Europe opened up its energy markets to foster competition in order to bring down prices for consumers.
Once rock-solid utilities are struggling to stay afloat bills have ballooned. Governments are realizing they can't leave energy security to the market. Germany is in talks to bail out Uniper, France is considering nationalizing Electricite de France, and Britain is taking over Bulb Energy.
The president of a New York-based consulting firm said that this is only the beginning of government intervention in markets.
There isn't enough energy to go around anymore and that's the root cause of each rescue. British gas and power providers sold cheap energy without considering the return of a commodities supercyle that brought high prices.
Things might get worse still. In response to the global opposition to his invasion of neighboring Ukraine, President Putin has weaponized Russian gas in order to increase Europe's dependence on it. Europe's efforts to store enough gas ahead of the winter heating season are being hampered by the fact that all major pipes are being stopped.
Electricity trading is signaling the crunch may last into next year as gas prices in the Netherlands are eight times higher than normal. The 5-year average price for power in Germany is six times higher than the current price.
Costs are going up not just for consumers, but also for industries that use a lot of energy.
GergelyMolnar, an energy analyst at the International Energy Agency, said that the market won't balance itself out until 2024. Financial tensions will remain until then.
Governments are stepping in because of the rising prices. Austria and Germany are paying a lot of money to store gas in their storage sites.
The German government is giving out one-time payments to households to make up for the blow from energy bills. Spending and tax cuts will be doubled to 25 billion euros to shield consumers and businesses from rising energy costs.
Italy is set to spend almost 40 billion euros subsidizing energy bills for consumers, while the UK put down some £37 billion to help consumers. Bulb will cost consumers about 2 billion dollars.
In the Czech Republic, the state-controlled utility CEZ is in talks with the government about ways to protect the economy in the event of a natural-gas cutoff from Russia. Analysts think the international support packages for consumers will reach 100 billion euros.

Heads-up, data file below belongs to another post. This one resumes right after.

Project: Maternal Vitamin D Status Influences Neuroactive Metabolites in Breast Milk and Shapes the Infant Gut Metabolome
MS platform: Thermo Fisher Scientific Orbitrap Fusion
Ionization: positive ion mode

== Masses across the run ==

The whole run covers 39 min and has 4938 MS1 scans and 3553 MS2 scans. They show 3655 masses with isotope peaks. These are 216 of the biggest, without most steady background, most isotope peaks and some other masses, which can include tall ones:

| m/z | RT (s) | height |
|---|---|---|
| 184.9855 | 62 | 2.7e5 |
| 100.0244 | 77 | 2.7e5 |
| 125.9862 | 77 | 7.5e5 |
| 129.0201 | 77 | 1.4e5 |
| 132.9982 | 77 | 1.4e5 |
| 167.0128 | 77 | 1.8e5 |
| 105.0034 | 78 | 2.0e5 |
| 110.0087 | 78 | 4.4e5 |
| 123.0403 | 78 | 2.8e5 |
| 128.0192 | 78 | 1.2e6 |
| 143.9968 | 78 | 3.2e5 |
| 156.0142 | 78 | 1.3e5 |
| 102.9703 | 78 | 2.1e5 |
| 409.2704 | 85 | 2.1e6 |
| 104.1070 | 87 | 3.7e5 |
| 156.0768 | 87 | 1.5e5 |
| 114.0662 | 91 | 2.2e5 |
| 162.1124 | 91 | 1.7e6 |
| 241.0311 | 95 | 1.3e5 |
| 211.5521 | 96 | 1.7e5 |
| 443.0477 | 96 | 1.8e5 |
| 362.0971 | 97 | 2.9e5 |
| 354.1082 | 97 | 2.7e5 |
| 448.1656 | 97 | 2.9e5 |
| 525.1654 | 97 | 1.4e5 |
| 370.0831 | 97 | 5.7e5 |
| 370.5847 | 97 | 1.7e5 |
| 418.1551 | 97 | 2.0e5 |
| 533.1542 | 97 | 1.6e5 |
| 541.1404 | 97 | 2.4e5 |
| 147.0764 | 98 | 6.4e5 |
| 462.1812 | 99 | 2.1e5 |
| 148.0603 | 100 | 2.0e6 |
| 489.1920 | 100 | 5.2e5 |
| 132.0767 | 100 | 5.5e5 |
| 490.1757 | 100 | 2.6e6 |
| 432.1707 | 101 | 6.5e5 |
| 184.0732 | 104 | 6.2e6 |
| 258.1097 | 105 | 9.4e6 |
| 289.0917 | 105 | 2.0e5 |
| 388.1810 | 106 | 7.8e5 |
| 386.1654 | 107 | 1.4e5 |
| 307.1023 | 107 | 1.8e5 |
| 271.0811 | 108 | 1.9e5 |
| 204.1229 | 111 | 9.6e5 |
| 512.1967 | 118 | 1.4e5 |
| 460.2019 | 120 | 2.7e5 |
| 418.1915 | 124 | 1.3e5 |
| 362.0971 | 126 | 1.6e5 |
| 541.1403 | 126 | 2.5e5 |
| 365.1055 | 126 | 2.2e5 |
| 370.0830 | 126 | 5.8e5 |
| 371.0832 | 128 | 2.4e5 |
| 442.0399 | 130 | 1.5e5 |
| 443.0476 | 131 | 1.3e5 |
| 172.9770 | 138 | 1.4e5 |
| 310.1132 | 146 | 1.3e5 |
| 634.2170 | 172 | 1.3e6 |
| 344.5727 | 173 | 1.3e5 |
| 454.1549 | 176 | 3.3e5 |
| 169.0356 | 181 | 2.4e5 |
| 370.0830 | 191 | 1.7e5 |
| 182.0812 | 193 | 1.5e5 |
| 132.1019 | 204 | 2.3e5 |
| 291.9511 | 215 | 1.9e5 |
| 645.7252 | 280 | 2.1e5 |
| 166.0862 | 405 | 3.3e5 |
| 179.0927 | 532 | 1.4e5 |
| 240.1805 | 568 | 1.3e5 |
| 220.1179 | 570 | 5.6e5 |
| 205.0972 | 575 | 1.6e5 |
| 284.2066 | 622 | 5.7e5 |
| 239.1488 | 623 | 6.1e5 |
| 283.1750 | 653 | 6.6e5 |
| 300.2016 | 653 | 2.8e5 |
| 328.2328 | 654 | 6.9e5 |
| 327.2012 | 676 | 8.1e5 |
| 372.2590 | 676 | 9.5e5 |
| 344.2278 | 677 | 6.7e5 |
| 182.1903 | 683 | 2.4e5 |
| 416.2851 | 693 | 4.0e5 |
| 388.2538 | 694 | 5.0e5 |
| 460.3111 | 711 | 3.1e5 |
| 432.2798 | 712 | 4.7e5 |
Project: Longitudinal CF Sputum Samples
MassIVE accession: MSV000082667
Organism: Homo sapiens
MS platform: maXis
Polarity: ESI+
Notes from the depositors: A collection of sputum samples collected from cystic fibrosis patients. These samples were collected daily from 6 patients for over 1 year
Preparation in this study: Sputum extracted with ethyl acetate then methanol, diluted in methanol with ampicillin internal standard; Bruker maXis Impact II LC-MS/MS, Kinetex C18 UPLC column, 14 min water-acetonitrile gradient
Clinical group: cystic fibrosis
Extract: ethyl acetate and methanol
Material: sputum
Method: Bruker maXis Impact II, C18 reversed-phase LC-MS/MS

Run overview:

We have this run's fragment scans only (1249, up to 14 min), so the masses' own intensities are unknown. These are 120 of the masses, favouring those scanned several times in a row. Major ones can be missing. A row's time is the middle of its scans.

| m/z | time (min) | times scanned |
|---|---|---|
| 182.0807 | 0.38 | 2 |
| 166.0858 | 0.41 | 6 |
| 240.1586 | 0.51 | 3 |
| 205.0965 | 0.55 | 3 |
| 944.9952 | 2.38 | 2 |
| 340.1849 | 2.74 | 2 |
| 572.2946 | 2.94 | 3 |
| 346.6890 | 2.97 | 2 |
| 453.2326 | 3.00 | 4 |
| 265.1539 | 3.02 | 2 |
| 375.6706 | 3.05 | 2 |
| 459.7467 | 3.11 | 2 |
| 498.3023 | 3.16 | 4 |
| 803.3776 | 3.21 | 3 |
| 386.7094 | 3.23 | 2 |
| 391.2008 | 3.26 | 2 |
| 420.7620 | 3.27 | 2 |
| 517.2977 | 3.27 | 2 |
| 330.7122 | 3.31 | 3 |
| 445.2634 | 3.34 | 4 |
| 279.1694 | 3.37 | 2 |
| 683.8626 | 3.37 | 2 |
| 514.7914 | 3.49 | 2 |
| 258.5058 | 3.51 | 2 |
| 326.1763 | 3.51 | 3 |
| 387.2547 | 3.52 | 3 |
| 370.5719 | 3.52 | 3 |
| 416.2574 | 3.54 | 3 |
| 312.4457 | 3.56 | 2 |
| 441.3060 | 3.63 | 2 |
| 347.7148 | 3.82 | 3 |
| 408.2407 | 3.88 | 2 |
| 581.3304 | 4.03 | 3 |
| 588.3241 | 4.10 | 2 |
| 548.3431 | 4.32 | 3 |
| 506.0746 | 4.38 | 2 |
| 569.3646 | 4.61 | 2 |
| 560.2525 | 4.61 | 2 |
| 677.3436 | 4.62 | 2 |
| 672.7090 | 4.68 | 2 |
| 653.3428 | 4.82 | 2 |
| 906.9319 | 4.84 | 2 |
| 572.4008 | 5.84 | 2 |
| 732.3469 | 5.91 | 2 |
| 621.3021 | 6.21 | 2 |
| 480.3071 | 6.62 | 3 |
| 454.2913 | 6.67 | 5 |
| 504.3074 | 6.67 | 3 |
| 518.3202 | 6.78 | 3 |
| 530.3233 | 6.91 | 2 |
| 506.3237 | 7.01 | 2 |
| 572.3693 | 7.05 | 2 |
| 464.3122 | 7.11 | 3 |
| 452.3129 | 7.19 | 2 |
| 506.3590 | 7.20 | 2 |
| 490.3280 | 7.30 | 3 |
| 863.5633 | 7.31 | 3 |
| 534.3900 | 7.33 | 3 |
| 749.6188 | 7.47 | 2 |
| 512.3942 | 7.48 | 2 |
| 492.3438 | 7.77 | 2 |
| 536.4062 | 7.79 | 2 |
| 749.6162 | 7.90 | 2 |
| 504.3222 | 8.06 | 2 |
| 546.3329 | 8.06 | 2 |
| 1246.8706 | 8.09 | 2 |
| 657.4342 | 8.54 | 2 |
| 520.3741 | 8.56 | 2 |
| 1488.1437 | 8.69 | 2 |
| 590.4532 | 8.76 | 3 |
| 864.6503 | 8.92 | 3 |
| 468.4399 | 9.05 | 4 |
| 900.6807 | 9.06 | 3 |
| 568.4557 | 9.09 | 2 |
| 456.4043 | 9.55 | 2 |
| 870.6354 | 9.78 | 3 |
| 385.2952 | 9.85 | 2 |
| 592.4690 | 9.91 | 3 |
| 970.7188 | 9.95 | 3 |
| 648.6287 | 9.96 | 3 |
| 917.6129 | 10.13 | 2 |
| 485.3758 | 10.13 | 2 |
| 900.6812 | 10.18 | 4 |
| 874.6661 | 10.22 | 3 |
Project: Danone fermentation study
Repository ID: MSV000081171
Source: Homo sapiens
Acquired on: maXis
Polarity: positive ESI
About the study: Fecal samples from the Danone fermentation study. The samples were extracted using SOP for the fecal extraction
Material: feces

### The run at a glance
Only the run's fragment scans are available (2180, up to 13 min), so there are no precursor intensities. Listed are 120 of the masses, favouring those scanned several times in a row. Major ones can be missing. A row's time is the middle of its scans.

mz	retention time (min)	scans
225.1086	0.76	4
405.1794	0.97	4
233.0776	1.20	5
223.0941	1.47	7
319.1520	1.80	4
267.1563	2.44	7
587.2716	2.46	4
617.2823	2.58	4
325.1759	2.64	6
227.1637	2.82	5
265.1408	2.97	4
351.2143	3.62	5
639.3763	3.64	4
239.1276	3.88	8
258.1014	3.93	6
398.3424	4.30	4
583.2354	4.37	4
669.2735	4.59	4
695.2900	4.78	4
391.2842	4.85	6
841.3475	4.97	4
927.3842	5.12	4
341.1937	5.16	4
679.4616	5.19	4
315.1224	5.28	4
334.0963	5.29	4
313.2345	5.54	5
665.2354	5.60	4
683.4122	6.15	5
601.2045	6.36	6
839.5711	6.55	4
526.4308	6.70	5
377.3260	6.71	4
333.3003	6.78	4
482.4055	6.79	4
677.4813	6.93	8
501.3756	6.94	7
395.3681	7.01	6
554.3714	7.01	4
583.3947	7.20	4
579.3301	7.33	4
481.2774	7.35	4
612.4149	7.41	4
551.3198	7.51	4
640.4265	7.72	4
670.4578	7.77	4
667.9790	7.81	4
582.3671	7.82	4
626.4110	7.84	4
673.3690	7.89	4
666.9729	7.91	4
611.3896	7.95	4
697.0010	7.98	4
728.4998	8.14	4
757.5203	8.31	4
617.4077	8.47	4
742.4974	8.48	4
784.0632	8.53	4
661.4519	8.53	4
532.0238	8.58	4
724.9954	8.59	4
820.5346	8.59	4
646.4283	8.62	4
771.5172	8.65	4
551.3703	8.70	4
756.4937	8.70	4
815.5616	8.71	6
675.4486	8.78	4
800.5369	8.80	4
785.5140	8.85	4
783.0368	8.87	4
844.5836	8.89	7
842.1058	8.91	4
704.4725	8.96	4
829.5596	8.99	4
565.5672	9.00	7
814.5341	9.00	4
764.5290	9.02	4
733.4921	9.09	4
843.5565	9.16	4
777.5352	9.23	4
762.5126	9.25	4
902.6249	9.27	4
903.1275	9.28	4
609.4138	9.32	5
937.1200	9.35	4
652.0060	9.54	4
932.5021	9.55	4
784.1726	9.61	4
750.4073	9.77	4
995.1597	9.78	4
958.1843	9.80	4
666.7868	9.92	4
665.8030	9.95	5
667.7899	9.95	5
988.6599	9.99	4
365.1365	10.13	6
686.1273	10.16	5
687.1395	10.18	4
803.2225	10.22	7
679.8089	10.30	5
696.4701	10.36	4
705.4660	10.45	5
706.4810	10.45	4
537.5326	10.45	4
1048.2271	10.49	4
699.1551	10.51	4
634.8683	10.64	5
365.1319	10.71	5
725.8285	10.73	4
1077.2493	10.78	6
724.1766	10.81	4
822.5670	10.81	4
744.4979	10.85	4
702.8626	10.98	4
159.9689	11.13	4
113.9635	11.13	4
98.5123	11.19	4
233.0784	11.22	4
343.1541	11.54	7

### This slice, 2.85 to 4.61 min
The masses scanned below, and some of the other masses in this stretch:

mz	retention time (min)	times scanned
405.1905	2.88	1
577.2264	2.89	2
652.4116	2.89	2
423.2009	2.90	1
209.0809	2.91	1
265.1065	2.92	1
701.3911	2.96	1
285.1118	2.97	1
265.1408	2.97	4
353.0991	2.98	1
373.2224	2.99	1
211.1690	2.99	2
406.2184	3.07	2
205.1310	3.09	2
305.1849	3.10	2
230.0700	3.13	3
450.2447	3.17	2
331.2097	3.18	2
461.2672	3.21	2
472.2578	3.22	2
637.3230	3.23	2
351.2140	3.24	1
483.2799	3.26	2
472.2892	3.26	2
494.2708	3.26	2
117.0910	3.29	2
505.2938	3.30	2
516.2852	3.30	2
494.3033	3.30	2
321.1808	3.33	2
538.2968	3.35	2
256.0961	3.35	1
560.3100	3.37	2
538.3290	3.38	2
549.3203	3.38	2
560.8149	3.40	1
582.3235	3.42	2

Governments are failing to consider the impact of price shocks on their policies because they are bailing out energy companies. The high costs faced by consumers will be added to by this oversight.
Germany now has the power to fix energy markets. Critical energy infrastructure can be seized by the government in an emergency. Habeck believes that dramatic powers were needed to counter Russia's use of energy to retaliate against Europe.
Rescues of utilities, price caps on gas, and subsidies to protect citizens' purchasing power are some of the measures already on the table.
The European energy market used to be dominated by monopolies. As government policies became more influenced by the belief that more competition would strengthen security of supply, lower costs and address energy poverty, the European Union gradually opened up markets.
The projection didn't go according to plan. The decision to close down all of its nuclear power plants compounded Germany's dependence on Russian gas. More than 20 companies have gone out of business in the past year because of Britain's laissez faire approach to setting up an energy supplier.
France remained heavily reliant on EDF, in which it already owns 80%, and is now grappling with faulty reactor that are turning the country into a power importer. Many countries in Eastern Europe still rely on gas from Russia, giving Putin leverage over some of them.
Europe is paying a heavy price for its false sense of political security after the end of the Cold War, which left it dependent on intermittent renewable energy and a Russian gas supply. Germany had to take over and rescue a former unit of Gazprom as it owned 20% of the country's storage capacity.
Analysts estimate that Uniper's decision to only get 40% of its Russian gas orders is costing it $30 million a day. The company said on June 29 that it is considering an increase in state-backed loans or even equity investments.
People may soon find themselves in similar situations. Replacing contracts with Russia is one way energy trading houses are forced to do so.
The chairman of the German gas industry lobby group fears a cascading effect. This should be supported by the state.
In France, the financial situation of the company has deteriorated even after the government injected 2.7 billion euros in April. A person familiar with the discussions says that Jean-Bernard Levy wants the company to be nationalized.
The company needs to be seen to be able to pursue its investment for the country's energy transition.
Governments are considering taxing energy companies on their profits. There is a cap on the price of gas used to make electricity in Spain and Portugal. During a meeting of the Group of Seven leaders in Germany last weekend, Macron called the way electricity prices are setabsurd and demanded reform of the market.
It may not come to nationalizations, but I wouldn't rule out governments taking significant stakes in some companies, especially if these prices continue for another year or two
Ania Nusbaums, Peter Laca, Lenka Ponikelska, and Todd Gillespie assisted.